There are several indications that the Japanese economy is recovering from a serious depression. It seems that a large number of people share the opinion that structural reform is necessary to continue this recovery and put the economy on a steady and sustainable growth path.

Structural reform can be discussed under many aspects: fiscal and monetary policy, corporate governance, industrial structure, and so on. To measure progress in each of these fields, we could use (respectively) statistics on fiscal deficit (or surplus), financial markets, state of competition, industrial production and the like.

I would add “openness of the country” as another important indicator of whether structural reform is succeeding or not. This issue seems to have been little considered since the Japanese economy fell into recession. However, I believe it represents an important measure. It shows how well a country is taking advantage of the merits of globalization. “Country openness” could be measured in terms of trade and investment, and I would like to suggest internal investment as a measure of “openness.”

report on foreign direct investment in Japan in fiscal year 1998, published Friday by the Ministry of International Trade and Industry, provides many statistical indicators of progress or otherwise in the “opening” of the Japanese economy. All the results indicate that the Japanese investment climate has not really improved, the level of internal investment has been low and the activities of foreign subsidiaries have stagnated.

Internal investment has still increased, however. This is mainly due to increased capital in existing small- and medium-size enterprises, as the number of new foreign subsidiaries has been declining continuously since FY1997 and the number of those closing their doors has been relatively high. As a result, the ratio of tabulated foreign subsidiaries’ sales to the sales of all manufacturing corporations has been at around 3 percent for the last five years. This is very low, about one-quarter of overseas Japanese subsidiaries’ sales ratio to total manufacturing corporations’ sales; in the United States, the two are almost equal. The ratio of internal investment based on stock to nominal GNP in Japan is 1 percent; in the U.S. and other countries, it is around 25 percent.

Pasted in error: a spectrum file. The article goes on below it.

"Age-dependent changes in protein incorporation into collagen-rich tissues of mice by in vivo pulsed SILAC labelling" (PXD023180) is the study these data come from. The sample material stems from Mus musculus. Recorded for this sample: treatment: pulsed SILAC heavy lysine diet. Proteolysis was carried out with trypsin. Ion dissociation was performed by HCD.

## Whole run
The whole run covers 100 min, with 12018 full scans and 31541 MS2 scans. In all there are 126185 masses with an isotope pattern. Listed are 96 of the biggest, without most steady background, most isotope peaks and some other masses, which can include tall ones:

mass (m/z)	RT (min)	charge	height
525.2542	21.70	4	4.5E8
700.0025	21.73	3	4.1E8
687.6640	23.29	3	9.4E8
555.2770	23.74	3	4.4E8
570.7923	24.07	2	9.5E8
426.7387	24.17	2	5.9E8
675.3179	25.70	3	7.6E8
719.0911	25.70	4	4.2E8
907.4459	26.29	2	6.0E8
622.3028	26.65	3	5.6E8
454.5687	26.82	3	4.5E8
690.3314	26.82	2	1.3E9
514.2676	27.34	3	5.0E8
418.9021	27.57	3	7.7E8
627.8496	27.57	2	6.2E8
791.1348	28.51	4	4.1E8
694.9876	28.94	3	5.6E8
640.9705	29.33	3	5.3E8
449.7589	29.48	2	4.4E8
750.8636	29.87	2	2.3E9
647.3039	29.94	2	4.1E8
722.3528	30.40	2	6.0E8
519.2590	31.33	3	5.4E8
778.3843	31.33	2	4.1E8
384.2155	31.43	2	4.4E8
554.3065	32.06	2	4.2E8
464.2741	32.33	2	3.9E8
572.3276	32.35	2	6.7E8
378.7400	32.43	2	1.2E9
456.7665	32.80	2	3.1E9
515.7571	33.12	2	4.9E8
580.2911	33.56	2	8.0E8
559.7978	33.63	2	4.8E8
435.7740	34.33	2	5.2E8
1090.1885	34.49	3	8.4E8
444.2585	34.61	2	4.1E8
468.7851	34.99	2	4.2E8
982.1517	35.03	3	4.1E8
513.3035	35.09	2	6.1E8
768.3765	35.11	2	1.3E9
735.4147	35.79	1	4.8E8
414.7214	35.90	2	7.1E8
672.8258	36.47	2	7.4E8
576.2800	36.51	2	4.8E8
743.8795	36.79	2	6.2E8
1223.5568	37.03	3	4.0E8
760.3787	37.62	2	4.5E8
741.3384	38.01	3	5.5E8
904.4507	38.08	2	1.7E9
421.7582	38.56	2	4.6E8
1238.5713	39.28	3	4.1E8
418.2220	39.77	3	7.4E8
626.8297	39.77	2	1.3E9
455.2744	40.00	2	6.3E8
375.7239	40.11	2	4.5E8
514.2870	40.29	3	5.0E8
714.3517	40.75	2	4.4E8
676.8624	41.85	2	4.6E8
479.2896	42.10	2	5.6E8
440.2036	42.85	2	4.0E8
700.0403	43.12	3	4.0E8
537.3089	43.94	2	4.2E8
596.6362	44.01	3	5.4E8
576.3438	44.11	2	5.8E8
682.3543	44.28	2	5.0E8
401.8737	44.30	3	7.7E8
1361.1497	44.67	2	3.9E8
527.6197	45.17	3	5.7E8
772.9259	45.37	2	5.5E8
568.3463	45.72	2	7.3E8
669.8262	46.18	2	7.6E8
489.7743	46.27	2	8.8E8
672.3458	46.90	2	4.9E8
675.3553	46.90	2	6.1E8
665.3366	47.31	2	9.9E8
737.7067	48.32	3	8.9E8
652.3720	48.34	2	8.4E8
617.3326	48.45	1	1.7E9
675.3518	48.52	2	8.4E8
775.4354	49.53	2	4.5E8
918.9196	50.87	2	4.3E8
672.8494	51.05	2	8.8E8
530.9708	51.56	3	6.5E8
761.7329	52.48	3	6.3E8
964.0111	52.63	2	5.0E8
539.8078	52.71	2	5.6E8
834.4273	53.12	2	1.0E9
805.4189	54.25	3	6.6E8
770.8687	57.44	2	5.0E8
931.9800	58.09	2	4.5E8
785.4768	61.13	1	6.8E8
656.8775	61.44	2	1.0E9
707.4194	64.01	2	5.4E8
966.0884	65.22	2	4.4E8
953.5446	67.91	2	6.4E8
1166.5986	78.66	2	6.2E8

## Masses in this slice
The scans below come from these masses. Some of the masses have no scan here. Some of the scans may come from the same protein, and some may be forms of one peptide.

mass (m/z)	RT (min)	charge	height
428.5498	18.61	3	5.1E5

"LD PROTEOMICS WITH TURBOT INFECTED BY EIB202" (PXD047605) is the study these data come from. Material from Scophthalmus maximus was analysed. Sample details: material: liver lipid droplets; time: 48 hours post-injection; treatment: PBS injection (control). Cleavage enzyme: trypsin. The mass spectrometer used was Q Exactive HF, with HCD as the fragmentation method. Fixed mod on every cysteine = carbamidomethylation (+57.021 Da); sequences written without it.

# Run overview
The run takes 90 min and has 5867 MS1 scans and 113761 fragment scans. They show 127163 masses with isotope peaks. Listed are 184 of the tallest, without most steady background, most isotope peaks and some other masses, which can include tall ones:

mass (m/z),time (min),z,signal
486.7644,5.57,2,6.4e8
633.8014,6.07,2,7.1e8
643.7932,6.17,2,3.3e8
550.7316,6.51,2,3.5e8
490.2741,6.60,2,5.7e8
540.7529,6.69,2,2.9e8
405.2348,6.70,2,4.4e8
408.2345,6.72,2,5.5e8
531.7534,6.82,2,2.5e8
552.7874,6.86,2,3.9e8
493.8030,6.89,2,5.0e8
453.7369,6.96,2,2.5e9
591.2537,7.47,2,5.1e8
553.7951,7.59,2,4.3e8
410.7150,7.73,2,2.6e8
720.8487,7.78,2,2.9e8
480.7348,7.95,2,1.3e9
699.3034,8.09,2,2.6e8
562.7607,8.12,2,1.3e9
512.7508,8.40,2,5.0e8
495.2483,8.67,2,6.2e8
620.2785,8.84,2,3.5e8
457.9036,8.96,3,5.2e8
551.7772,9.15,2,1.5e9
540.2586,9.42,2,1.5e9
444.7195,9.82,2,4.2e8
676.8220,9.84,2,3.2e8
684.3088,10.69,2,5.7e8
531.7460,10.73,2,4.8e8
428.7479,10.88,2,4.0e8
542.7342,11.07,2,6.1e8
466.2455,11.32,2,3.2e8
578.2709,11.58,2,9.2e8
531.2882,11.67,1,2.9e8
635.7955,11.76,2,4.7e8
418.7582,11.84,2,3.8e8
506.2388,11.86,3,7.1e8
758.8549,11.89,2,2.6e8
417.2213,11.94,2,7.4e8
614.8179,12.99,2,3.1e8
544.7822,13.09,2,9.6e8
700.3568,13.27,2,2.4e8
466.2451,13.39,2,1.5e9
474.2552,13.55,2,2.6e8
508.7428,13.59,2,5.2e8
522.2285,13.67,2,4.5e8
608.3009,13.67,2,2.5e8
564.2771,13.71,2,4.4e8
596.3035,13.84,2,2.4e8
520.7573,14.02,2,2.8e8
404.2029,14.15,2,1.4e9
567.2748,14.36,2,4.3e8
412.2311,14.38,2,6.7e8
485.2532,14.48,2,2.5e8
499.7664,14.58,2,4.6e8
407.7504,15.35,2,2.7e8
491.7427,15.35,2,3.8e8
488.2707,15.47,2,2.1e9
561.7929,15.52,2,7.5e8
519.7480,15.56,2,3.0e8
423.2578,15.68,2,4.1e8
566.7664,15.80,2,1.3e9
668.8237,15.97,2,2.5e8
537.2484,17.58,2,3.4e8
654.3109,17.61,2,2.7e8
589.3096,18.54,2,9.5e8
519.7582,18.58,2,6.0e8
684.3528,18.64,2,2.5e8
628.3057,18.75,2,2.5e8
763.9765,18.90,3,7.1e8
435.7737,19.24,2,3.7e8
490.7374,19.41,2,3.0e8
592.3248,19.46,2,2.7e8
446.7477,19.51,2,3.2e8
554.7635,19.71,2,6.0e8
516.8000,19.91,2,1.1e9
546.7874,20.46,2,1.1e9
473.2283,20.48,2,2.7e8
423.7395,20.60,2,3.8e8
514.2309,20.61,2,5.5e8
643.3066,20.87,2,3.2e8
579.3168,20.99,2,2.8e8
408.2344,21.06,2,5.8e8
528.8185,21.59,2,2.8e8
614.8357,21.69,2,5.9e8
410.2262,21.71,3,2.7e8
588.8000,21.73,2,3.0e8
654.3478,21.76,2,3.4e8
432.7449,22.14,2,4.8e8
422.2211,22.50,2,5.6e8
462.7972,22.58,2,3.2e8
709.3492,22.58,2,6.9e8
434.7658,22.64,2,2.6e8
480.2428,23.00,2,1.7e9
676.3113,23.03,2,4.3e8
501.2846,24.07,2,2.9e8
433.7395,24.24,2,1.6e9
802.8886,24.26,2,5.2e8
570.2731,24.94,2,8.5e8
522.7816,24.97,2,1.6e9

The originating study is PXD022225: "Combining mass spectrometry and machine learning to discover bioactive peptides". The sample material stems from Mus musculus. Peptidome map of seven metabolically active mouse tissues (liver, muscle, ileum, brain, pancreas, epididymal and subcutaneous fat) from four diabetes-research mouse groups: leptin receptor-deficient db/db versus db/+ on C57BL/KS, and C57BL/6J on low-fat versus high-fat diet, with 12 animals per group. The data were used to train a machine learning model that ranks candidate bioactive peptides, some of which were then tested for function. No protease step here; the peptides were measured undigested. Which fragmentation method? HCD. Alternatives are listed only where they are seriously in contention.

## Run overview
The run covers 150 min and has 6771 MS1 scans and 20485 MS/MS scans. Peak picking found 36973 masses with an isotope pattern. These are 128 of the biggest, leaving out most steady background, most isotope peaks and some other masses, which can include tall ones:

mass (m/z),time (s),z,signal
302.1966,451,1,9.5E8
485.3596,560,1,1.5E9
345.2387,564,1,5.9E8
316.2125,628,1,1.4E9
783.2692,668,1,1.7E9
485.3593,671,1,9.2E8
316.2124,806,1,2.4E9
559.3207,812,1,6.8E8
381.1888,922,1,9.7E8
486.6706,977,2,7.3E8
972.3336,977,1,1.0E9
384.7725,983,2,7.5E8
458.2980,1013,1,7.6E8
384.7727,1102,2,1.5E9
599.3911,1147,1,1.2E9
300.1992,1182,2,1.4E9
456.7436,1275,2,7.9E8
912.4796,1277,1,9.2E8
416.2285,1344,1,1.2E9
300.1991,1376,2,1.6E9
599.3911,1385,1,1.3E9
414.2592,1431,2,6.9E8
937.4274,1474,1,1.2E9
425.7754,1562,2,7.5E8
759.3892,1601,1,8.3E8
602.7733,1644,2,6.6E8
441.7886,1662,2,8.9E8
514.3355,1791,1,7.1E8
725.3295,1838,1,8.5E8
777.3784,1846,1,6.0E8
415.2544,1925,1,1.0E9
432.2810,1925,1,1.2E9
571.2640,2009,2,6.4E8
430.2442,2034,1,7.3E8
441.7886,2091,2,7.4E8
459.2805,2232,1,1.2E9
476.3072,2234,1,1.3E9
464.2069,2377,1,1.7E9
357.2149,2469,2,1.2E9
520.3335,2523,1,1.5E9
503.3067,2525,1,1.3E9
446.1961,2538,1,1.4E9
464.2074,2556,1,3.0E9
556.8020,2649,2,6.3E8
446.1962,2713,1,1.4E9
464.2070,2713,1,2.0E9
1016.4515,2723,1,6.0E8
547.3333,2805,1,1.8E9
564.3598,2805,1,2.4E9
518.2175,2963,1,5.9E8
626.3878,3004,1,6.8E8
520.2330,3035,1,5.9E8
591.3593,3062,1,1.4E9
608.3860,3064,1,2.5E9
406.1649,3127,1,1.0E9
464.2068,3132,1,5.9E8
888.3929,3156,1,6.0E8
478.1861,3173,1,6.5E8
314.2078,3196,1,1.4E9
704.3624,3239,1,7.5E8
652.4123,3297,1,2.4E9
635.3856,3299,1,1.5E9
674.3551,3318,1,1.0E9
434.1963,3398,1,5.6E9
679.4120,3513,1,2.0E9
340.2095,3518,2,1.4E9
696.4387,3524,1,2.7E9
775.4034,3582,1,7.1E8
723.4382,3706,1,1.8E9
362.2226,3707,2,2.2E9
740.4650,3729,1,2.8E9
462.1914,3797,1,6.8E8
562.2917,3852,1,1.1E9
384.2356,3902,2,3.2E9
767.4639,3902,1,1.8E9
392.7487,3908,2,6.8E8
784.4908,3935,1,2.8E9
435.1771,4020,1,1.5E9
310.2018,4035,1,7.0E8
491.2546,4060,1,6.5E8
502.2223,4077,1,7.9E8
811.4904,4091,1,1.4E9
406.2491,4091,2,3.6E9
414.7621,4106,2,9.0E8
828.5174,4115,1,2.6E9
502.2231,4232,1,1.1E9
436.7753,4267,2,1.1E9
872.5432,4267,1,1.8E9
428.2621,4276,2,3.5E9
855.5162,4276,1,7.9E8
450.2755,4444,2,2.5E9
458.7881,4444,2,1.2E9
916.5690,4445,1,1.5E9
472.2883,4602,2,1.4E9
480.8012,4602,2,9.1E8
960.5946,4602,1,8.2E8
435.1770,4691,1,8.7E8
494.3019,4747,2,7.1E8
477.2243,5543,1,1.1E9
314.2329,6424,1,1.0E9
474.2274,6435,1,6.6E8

According to this research, many foreign subsidiaries in Japan complain about high business costs and corporate tax rates. This reflects the fact that foreign subsidiaries in Japan have higher costs than do Japanese subsidiaries overseas.

In addition to this structural factor, foreign subsidiaries in Japan faced a serious recession in FY1998, when their sales and physical equipment investment seriously declined.

It should be noted, though, that their sales-profit ratio has always been higher than that of all manufacturing companies over the last 10 years. Dependence on borrowing has been low and dividend rates have been high, which suggests that foreign subsidiaries have been pursuing sound management when compared with domestic companies.

Basically, Japan has not been successful in providing foreign subsidiaries with a positive investment climate. If that were not the case, the positive aspects of foreign subsidiaries that I just mentioned would have positively affected Japanese economic performance.

Of particular concern is the status of Asian subsidiaries in Japan. Although Japanese companies invest a lot in Asia, the number of Asian subsidiaries here is very small — only 13 percent of all the companies tabulated. The rest are American (43 percent) and European (41 percent) for FY1998.

hina, Singapore and Taiwan seem to be Japan’s main rivals as host countries for foreign direct investment. Other research tells us that FDI in China has increased about 15-fold over these last 10 years, whereas Japanese internal investment has increased by only 50-60 percent during the same period. Currently, the level of Chinese internal investment is nine times higher than the Japanese level, meaning that Japan is losing to China in the competition for FDI.

Some significant examples in the automobile industry (Nissan and Matsuda) seem to be creating optimism about FDI levels in Japan. However, MITI’s statistical research shows clearly that this optimism is unfounded and there is need for further structural reform, such as deregulation, to reduce business costs. In an era of globalization, a country should do its utmost to attract FDI for growth.

nother merit of FDI is that it exposes the Japanese to hard international realities. Japanese tend to respond slowly to such realities. Ten years after the Organization for Economic Cooperation and Development began discussions on the positive value of regional integration, Japan is only now ready to start discussing specific regional agreements.

More sensitive and quicker reactions to those realities can be expected if there is more involvement in the Japanese economy by foreign subsidiaries. Structural reform is necessary, not only for the information-technology revolution, but also for globalization.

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